Every week accused men and women agree to be photographed in incriminating poses for Chavez, the crime photographer of La Prensa, Mexico City's leading tabloid newspaper. The procedure is known as the presentacion, and it is a hallowed tradition in Mexican crime reporting. Police arrest a delinquent. Then they convene press photographers and parade the suspect before them. The police hand the suspect a weapon to brandish (a gun for a robber, a tie for a man accused of strangling his wife) or a token of his crime - a pair of spectacles, perhaps, for someone who has burgled an optician. The next day the picture will be splashed across La Prensa's pages. The images shown here were taken by Tomas Muscionico, who shadowed Chavez as he went about his grim daily business.
The presentacion has recently come under attack from human-rights groups in Mexico, but to little effect. The police co-operate with the procedure because it is their way of showing the public that they are catching villains. The suspects co-operate, it would seem, because they get their picture in the paper (La Prensa's crime pages have been described as the society pages of the down and out). And it is the life- blood of the tabloid press.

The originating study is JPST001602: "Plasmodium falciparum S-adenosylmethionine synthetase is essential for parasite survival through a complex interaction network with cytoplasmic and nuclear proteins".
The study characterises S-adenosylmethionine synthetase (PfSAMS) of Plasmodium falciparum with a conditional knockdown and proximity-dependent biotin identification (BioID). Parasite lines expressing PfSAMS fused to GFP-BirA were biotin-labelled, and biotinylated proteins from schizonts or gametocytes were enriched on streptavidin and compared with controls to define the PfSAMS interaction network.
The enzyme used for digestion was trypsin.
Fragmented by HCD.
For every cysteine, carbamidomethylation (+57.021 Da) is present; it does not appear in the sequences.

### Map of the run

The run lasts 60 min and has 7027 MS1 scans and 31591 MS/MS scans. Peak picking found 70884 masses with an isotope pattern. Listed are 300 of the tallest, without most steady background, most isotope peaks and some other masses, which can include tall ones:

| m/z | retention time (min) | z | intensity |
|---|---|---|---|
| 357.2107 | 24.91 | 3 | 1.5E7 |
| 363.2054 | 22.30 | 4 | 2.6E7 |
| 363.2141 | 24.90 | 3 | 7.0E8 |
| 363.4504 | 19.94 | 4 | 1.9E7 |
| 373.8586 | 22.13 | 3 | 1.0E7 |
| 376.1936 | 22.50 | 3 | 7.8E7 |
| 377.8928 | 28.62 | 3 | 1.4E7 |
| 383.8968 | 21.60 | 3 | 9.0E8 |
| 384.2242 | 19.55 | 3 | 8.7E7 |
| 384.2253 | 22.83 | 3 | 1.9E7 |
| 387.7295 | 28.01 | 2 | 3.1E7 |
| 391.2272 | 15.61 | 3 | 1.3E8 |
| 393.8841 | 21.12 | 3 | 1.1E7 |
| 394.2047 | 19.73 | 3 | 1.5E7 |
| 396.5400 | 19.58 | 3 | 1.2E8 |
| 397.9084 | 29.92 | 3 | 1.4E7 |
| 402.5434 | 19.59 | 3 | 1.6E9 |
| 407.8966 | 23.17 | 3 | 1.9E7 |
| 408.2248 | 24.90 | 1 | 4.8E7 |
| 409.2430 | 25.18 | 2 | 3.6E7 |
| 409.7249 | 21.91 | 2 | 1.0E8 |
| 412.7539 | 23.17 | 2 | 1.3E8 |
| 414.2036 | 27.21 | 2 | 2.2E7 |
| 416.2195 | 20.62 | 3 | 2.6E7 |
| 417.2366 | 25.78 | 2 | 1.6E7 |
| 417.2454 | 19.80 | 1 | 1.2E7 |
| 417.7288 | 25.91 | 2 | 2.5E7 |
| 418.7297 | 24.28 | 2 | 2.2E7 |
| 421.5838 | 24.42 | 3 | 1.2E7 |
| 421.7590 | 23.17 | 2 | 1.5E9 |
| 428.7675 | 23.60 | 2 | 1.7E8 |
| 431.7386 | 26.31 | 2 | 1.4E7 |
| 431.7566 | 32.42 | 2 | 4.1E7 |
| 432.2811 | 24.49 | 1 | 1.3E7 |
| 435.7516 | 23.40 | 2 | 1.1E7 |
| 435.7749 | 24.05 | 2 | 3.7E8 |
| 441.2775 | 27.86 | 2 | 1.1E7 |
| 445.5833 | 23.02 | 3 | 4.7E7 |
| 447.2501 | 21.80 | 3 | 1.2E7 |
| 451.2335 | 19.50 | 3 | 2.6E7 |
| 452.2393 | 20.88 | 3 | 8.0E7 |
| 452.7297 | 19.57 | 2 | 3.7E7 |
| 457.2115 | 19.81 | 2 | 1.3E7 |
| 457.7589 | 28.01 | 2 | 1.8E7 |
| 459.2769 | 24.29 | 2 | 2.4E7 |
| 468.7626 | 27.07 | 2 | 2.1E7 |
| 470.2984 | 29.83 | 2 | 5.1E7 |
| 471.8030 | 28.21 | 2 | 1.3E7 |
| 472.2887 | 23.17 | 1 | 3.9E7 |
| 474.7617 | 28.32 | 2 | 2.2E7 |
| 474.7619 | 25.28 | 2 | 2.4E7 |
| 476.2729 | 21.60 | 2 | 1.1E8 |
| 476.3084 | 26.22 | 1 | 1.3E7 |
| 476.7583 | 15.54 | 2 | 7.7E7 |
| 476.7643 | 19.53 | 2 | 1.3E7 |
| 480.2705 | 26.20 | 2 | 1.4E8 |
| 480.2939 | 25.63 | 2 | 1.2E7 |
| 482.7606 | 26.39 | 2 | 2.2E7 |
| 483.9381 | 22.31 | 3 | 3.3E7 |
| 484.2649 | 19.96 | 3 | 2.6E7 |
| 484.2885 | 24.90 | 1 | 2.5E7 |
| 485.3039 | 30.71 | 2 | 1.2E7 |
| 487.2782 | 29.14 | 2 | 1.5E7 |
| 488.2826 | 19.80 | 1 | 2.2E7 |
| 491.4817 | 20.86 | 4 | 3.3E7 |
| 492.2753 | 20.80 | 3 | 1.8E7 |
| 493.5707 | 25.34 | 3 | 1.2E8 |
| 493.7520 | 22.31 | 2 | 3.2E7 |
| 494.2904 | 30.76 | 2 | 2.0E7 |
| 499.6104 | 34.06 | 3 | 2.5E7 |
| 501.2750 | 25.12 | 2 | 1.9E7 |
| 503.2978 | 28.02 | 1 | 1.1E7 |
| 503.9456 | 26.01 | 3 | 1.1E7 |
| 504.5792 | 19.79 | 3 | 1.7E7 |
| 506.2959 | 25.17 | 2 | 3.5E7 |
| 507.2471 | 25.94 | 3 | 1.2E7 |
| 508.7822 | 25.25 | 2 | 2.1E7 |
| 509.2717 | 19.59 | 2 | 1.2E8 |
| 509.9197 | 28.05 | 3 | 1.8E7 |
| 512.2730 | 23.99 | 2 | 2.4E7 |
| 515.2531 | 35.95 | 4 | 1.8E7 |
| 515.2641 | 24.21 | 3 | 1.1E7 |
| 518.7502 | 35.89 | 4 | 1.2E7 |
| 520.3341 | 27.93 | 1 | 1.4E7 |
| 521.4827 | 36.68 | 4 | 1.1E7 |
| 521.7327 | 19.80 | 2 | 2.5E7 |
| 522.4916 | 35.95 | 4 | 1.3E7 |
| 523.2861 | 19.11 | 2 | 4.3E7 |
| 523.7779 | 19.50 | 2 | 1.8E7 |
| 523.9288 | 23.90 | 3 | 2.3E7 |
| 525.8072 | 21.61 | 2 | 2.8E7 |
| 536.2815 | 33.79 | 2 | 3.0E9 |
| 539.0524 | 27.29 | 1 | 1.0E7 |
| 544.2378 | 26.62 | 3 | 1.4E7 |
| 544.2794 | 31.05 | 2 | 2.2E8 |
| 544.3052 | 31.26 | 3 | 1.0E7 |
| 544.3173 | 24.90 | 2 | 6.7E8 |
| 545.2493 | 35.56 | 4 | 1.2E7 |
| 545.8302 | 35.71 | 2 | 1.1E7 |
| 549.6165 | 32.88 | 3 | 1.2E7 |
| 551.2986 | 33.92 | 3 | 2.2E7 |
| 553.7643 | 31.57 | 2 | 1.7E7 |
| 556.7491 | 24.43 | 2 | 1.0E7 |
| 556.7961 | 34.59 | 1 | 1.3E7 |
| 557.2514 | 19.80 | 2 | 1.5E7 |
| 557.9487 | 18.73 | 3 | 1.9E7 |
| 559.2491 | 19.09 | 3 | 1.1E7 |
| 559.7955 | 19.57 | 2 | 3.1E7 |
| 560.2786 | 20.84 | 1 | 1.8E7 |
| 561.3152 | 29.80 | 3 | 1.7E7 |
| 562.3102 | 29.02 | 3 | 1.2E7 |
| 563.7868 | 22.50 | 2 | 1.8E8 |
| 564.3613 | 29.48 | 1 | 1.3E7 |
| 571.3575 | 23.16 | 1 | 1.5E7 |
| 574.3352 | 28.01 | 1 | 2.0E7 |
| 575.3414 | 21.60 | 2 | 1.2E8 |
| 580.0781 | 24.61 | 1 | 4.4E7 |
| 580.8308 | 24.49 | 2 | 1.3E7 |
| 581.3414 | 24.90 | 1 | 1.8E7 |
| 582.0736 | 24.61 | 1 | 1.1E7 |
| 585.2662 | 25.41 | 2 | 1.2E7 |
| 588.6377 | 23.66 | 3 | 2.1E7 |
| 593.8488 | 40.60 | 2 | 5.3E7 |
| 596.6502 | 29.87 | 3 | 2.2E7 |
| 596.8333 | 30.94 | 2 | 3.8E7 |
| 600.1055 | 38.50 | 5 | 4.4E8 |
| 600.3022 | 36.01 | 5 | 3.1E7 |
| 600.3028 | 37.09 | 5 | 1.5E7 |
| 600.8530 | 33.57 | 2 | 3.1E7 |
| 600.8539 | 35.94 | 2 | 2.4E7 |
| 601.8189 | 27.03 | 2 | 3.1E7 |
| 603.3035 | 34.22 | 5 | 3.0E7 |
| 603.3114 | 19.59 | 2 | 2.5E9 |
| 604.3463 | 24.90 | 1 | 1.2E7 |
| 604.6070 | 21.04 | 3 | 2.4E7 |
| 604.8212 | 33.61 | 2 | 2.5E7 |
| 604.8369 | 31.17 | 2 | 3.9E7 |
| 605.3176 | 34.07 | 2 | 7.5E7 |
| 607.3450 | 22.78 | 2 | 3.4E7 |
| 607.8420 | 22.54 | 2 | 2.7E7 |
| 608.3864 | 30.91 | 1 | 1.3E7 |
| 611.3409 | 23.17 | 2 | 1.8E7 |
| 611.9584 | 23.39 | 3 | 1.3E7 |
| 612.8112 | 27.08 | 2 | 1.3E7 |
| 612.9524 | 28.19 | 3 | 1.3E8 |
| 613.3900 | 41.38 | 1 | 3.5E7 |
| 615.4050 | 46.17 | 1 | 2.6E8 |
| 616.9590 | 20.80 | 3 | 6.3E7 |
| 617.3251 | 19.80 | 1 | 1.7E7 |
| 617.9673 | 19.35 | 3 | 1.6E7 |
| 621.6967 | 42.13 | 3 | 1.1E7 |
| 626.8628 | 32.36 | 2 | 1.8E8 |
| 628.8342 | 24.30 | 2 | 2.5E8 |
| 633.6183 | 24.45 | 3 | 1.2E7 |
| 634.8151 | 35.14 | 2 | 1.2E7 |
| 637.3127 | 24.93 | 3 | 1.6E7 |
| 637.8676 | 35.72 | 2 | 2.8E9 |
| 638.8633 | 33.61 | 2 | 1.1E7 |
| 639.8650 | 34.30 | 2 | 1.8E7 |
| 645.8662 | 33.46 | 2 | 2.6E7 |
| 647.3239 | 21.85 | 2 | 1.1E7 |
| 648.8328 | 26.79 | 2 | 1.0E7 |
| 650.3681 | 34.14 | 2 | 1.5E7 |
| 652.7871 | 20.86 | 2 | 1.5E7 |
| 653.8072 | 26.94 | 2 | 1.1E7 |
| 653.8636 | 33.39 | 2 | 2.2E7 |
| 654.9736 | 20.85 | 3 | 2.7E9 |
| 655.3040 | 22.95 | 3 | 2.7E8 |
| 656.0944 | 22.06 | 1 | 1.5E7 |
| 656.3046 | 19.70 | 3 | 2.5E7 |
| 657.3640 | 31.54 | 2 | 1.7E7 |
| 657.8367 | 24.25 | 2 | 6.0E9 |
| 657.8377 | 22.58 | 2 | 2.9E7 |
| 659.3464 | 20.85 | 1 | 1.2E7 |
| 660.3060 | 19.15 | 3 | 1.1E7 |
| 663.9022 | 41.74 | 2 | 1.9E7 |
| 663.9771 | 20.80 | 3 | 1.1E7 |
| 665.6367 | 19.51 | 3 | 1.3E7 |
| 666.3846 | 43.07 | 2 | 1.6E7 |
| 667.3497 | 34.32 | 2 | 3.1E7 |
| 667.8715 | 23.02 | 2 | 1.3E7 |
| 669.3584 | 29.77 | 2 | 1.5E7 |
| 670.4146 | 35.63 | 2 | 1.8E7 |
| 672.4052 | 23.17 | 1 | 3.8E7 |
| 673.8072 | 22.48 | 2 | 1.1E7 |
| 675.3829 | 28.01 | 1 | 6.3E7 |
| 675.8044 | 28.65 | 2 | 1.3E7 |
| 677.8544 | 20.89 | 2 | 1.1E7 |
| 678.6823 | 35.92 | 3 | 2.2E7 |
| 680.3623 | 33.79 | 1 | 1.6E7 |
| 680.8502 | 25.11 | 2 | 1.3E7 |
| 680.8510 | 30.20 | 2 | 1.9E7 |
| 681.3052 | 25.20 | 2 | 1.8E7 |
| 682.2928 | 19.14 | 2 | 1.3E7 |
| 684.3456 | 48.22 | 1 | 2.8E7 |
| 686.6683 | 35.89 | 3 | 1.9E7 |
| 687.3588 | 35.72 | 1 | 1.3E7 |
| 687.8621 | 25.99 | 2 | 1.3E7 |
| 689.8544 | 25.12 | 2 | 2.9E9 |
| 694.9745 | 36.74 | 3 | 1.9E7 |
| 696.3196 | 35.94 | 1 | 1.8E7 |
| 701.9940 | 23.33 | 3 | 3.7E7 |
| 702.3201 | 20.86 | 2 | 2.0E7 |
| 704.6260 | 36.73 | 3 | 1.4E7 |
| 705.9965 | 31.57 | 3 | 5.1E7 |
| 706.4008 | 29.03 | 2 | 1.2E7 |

La Prensa is the diary of the working class in Mexico City. Its pages are filled with news of murders, peso crashes, domestic violence, natural disasters, robberies, orphaned children and the rising price of tortillas. Ever since the Aztecs and the Catholic Spanish conquerors, Mexican culture has been rooted in images and icons, and La Prensa is probably the most Mexican of newspapers. What the muralist Diego Rivera is to the country's history and art, La Prensa is to contemporary working-class daily life: a chronicler that relies more on pictures and symbols than on words.
The paper publishes Chavez's photographs of landslide victims, murdered men in gutters, bodies burned beyond recognition - in comparison to the other assignments Muscionico joined him on, this one is tame.